Two new rules the Financial Industry Regulatory Authority (FINRA) adopted last year with Securities and Exchange Commission (SEC) approval took effect on February 5, 2018. According to FINRA’s Chief Legal Officer, the changes are intended to “provide firms with tools to respond more quickly and effectively to protect seniors and vulnerable investors” in an effort to address the “serious and growing problem” of financial exploitation of these investors.
The new rules allow investment advisors to place holds on certain transactions where they have concerns about financial exploitation, and they call for advisory firms to make reasonable efforts to identify a “trusted contact person” who is authorized to make decisions on a senior or other vulnerable investor’s behalf.
Answers to FAQs Regarding Financial Exploitation of Seniors and Vulnerable Investors
Along with its announcement of the new rules, FINRA published a list of FAQs for advisors and advisory firms working with senior and vulnerable investors. While the FAQs are designed to help advisors and advisory firms meet their new obligations, they provide some useful information for senior investors and their loved ones as well. For example:
1. Transactions that Advisors Can Place on Hold
Under the new rules, an investment advisor can, “place a temporary hold on a disbursement of funds or securities from the account of a specified adult if the [advisor] reasonably believes that financial exploitation of the specified adult has occurred, is occurring, has been attempted or will be attempted.” However, while the rule applies to disbursements, it does not apply to securities transactions (such as the sale of shares in a senior investor’s portfolio).
2. Putting Entire Accounts on Hold
Although the new rules require advisors to examine individual disbursement requests for signs of potential financial exploitation, they allow advisors to place investors’ entire accounts on hold under certain circumstances. However, before placing an investor’s entire account on hold, the advisor must ensure that there are mechanisms in place to allow for legitimate disbursements.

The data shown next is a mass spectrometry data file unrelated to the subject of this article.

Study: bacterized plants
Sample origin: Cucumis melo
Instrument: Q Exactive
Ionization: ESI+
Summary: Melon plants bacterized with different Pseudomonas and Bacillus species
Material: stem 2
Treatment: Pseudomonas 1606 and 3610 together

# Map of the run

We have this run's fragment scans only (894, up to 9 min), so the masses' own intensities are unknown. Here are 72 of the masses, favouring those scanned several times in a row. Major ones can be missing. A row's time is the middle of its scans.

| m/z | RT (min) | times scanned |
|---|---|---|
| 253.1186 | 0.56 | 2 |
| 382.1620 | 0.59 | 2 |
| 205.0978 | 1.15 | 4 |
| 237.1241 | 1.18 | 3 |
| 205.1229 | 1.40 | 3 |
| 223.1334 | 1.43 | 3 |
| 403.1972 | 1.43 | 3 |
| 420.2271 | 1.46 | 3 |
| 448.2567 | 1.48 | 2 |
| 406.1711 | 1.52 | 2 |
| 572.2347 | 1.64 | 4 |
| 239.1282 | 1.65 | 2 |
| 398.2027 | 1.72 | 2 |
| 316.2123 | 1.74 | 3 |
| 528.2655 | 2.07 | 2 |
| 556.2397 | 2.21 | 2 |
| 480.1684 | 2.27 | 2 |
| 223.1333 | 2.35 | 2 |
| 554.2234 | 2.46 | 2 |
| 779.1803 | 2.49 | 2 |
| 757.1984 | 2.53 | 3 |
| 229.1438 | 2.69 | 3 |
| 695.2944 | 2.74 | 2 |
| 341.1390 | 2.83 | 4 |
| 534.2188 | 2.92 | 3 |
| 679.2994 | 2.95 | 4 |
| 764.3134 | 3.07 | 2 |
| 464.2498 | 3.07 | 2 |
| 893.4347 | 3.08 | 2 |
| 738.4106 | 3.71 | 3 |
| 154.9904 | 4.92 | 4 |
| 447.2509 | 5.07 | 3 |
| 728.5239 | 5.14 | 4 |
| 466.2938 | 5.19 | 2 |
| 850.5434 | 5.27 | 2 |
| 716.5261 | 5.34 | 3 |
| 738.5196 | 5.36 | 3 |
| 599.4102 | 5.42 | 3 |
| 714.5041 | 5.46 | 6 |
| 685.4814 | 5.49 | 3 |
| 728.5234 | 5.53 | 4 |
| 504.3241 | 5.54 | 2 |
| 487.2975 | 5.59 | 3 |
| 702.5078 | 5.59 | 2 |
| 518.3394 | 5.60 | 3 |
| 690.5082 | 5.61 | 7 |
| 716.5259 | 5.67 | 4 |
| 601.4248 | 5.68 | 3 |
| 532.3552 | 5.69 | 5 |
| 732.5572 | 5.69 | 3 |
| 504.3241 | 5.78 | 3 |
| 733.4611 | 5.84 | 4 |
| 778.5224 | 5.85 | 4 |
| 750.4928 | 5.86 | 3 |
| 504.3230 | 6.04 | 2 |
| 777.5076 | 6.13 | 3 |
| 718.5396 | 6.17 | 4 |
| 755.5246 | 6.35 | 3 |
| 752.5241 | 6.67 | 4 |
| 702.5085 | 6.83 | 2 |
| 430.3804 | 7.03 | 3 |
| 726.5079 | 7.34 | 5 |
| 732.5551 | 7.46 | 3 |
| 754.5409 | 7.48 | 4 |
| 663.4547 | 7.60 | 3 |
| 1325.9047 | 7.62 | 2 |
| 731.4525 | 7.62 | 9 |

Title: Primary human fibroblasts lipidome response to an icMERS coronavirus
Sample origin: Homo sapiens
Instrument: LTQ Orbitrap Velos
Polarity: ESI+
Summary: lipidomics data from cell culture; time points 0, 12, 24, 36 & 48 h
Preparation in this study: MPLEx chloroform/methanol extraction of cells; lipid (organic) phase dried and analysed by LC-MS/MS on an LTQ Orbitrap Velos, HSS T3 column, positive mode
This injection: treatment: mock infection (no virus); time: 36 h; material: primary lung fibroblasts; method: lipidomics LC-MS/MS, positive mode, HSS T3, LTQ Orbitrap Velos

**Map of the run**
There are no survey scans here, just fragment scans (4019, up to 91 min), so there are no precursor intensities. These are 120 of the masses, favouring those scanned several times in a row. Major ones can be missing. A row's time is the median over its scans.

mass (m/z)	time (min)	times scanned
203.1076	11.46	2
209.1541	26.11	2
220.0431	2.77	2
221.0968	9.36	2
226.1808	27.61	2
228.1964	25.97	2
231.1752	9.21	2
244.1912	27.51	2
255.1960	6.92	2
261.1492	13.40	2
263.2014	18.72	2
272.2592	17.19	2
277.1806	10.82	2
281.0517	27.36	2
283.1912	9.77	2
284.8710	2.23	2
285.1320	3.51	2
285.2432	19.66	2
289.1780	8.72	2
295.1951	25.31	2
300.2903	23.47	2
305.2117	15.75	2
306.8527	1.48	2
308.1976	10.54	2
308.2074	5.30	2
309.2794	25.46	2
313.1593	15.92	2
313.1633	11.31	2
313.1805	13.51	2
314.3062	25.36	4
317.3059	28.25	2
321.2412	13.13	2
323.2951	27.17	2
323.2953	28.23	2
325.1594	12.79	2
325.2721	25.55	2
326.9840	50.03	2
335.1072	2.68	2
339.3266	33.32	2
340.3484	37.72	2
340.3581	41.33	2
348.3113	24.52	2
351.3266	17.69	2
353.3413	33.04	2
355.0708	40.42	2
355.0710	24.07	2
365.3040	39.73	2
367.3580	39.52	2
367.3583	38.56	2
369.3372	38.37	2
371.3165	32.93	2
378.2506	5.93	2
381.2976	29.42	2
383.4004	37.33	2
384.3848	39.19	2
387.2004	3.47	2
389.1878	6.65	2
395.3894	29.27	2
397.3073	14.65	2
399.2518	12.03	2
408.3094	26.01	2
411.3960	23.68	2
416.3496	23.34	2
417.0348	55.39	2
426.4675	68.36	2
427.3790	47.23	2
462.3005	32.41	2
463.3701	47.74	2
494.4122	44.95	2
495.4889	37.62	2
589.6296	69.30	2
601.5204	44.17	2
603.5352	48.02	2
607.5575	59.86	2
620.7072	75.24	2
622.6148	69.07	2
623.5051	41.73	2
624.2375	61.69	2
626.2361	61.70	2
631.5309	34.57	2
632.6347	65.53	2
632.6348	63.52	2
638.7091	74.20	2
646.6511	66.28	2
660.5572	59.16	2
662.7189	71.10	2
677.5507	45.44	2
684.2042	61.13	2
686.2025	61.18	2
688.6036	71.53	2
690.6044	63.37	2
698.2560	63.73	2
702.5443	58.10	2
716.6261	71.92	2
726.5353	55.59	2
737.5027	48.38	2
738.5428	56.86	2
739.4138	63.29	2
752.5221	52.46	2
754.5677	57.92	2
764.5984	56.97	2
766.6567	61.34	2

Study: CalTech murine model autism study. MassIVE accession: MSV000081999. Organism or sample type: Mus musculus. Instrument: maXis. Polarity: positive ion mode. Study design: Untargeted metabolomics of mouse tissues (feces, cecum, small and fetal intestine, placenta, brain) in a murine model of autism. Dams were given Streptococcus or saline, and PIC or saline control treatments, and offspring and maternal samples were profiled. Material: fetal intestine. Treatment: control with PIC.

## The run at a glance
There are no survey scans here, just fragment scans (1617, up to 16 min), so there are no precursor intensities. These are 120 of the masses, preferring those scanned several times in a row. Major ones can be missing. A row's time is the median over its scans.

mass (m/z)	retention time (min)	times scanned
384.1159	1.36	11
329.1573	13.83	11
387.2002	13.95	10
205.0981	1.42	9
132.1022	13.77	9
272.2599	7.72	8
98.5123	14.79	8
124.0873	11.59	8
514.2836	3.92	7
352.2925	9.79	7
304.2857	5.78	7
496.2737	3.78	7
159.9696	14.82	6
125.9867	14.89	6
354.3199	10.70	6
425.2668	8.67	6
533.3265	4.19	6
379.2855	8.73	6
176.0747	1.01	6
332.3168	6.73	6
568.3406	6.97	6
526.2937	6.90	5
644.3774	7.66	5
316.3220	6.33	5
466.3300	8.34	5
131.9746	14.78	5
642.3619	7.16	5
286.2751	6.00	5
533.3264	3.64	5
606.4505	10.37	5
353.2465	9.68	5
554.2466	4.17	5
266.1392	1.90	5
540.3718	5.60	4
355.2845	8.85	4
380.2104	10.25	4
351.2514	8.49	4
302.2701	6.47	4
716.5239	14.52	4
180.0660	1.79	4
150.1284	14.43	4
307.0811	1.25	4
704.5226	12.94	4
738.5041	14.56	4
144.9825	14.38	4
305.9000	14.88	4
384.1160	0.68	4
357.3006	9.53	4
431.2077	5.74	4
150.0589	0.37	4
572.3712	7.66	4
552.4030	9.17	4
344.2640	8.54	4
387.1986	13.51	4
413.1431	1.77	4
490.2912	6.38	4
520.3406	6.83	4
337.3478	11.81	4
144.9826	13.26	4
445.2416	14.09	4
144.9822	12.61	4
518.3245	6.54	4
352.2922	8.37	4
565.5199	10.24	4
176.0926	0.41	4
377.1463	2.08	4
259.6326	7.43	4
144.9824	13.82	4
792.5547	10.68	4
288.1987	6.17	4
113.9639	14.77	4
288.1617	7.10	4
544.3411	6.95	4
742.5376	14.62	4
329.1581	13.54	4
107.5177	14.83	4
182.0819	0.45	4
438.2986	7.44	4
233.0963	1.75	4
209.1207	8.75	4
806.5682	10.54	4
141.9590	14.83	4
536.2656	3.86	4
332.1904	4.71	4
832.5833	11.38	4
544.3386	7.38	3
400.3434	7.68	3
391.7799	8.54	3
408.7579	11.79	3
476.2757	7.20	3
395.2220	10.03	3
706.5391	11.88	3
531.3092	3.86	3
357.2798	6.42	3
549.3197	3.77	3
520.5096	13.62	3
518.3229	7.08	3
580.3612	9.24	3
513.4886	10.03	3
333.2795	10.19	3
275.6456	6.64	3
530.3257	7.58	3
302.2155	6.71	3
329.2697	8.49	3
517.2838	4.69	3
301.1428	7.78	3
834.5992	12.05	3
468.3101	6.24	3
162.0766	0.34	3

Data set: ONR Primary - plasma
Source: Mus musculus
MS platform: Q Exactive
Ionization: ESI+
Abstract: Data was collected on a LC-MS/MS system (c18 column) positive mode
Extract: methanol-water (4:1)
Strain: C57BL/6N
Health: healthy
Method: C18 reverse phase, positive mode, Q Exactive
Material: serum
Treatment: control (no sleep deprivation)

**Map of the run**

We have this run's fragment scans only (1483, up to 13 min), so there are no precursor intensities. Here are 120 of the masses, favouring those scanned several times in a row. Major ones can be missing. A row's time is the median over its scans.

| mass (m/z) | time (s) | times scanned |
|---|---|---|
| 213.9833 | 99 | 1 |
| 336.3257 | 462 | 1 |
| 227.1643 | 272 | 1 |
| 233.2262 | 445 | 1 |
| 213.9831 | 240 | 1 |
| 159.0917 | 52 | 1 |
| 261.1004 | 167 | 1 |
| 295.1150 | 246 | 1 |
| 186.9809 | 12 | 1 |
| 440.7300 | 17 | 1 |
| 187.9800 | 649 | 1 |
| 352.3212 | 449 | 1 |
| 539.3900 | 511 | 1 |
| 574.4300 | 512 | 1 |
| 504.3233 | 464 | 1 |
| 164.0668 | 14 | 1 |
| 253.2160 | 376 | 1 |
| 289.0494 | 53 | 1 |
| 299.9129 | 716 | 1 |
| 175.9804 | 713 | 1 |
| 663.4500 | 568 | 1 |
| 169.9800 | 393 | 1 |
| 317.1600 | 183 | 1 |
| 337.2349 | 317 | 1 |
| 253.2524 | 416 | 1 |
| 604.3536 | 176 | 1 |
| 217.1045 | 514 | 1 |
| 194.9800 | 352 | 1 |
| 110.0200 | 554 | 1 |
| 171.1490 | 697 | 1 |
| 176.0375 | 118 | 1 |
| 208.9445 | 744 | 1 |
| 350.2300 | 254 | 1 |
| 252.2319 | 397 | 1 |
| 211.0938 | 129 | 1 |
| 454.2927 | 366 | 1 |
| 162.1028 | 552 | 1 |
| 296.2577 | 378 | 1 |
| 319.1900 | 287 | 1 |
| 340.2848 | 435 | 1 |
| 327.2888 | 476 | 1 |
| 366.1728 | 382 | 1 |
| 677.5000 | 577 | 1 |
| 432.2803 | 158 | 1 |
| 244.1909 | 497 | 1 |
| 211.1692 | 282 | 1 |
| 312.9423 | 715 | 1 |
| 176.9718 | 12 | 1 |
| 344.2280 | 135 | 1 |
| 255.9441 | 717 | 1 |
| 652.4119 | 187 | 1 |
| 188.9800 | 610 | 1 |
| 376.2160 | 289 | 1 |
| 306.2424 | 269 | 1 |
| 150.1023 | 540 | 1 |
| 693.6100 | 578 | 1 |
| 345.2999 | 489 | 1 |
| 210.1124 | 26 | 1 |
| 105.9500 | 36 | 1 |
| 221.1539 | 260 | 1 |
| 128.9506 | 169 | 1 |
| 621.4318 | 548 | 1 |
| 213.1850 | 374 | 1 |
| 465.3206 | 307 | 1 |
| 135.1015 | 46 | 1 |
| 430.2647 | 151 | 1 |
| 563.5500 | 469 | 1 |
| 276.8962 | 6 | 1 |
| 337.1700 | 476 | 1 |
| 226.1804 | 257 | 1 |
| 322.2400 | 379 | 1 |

3. Identifying a “Trusted Contact Person”
The “trusted contact person” rule is designed to allow family members and other caretakers to communicate with investment advisors on behalf of seniors and other vulnerable investors. A trusted contact person must be 18 years of age or older, but the new rule “does not restrict any natural persons from being named as trusted contacts. A trusted contact can include a “joint accountholder, trustee, individual with power of attorney [or anyone else] authorized to transact business” on a senior’s or vulnerable investor’s account.
4. Disclosure of Information to a Trusted Contact Person
Once an investor has appointed a trusted contact person, his or her advisor may communicate with the trusted contact, “to address possible financial exploitation, to confirm the specifics of the customer’s current contact information, health status, or the identity of any legal guardian, executor, trustee or holder of a power of attorney, or as otherwise permitted [by FINRA rules].” This includes communicating with a trusted contact person to obtain updated contact information, inquire about mental health disorders and seek information about suspect disbursement requests prior to placing a hold on the investor’s account.
Experienced FINRA Attorneys for Senior and Vulnerable Investors
Our FINRA attorneys are committed to fighting for senior citizens and other vulnerable investors who have lost money due to investment fraud and financial exploitation. If you have questions about the protections available to individual investors, or if you would like to speak with an attorney about seeking to recover fraudulent investment losses through FINRA arbitration, please call (646) 663-5628 or contact us online to schedule a free initial consultation.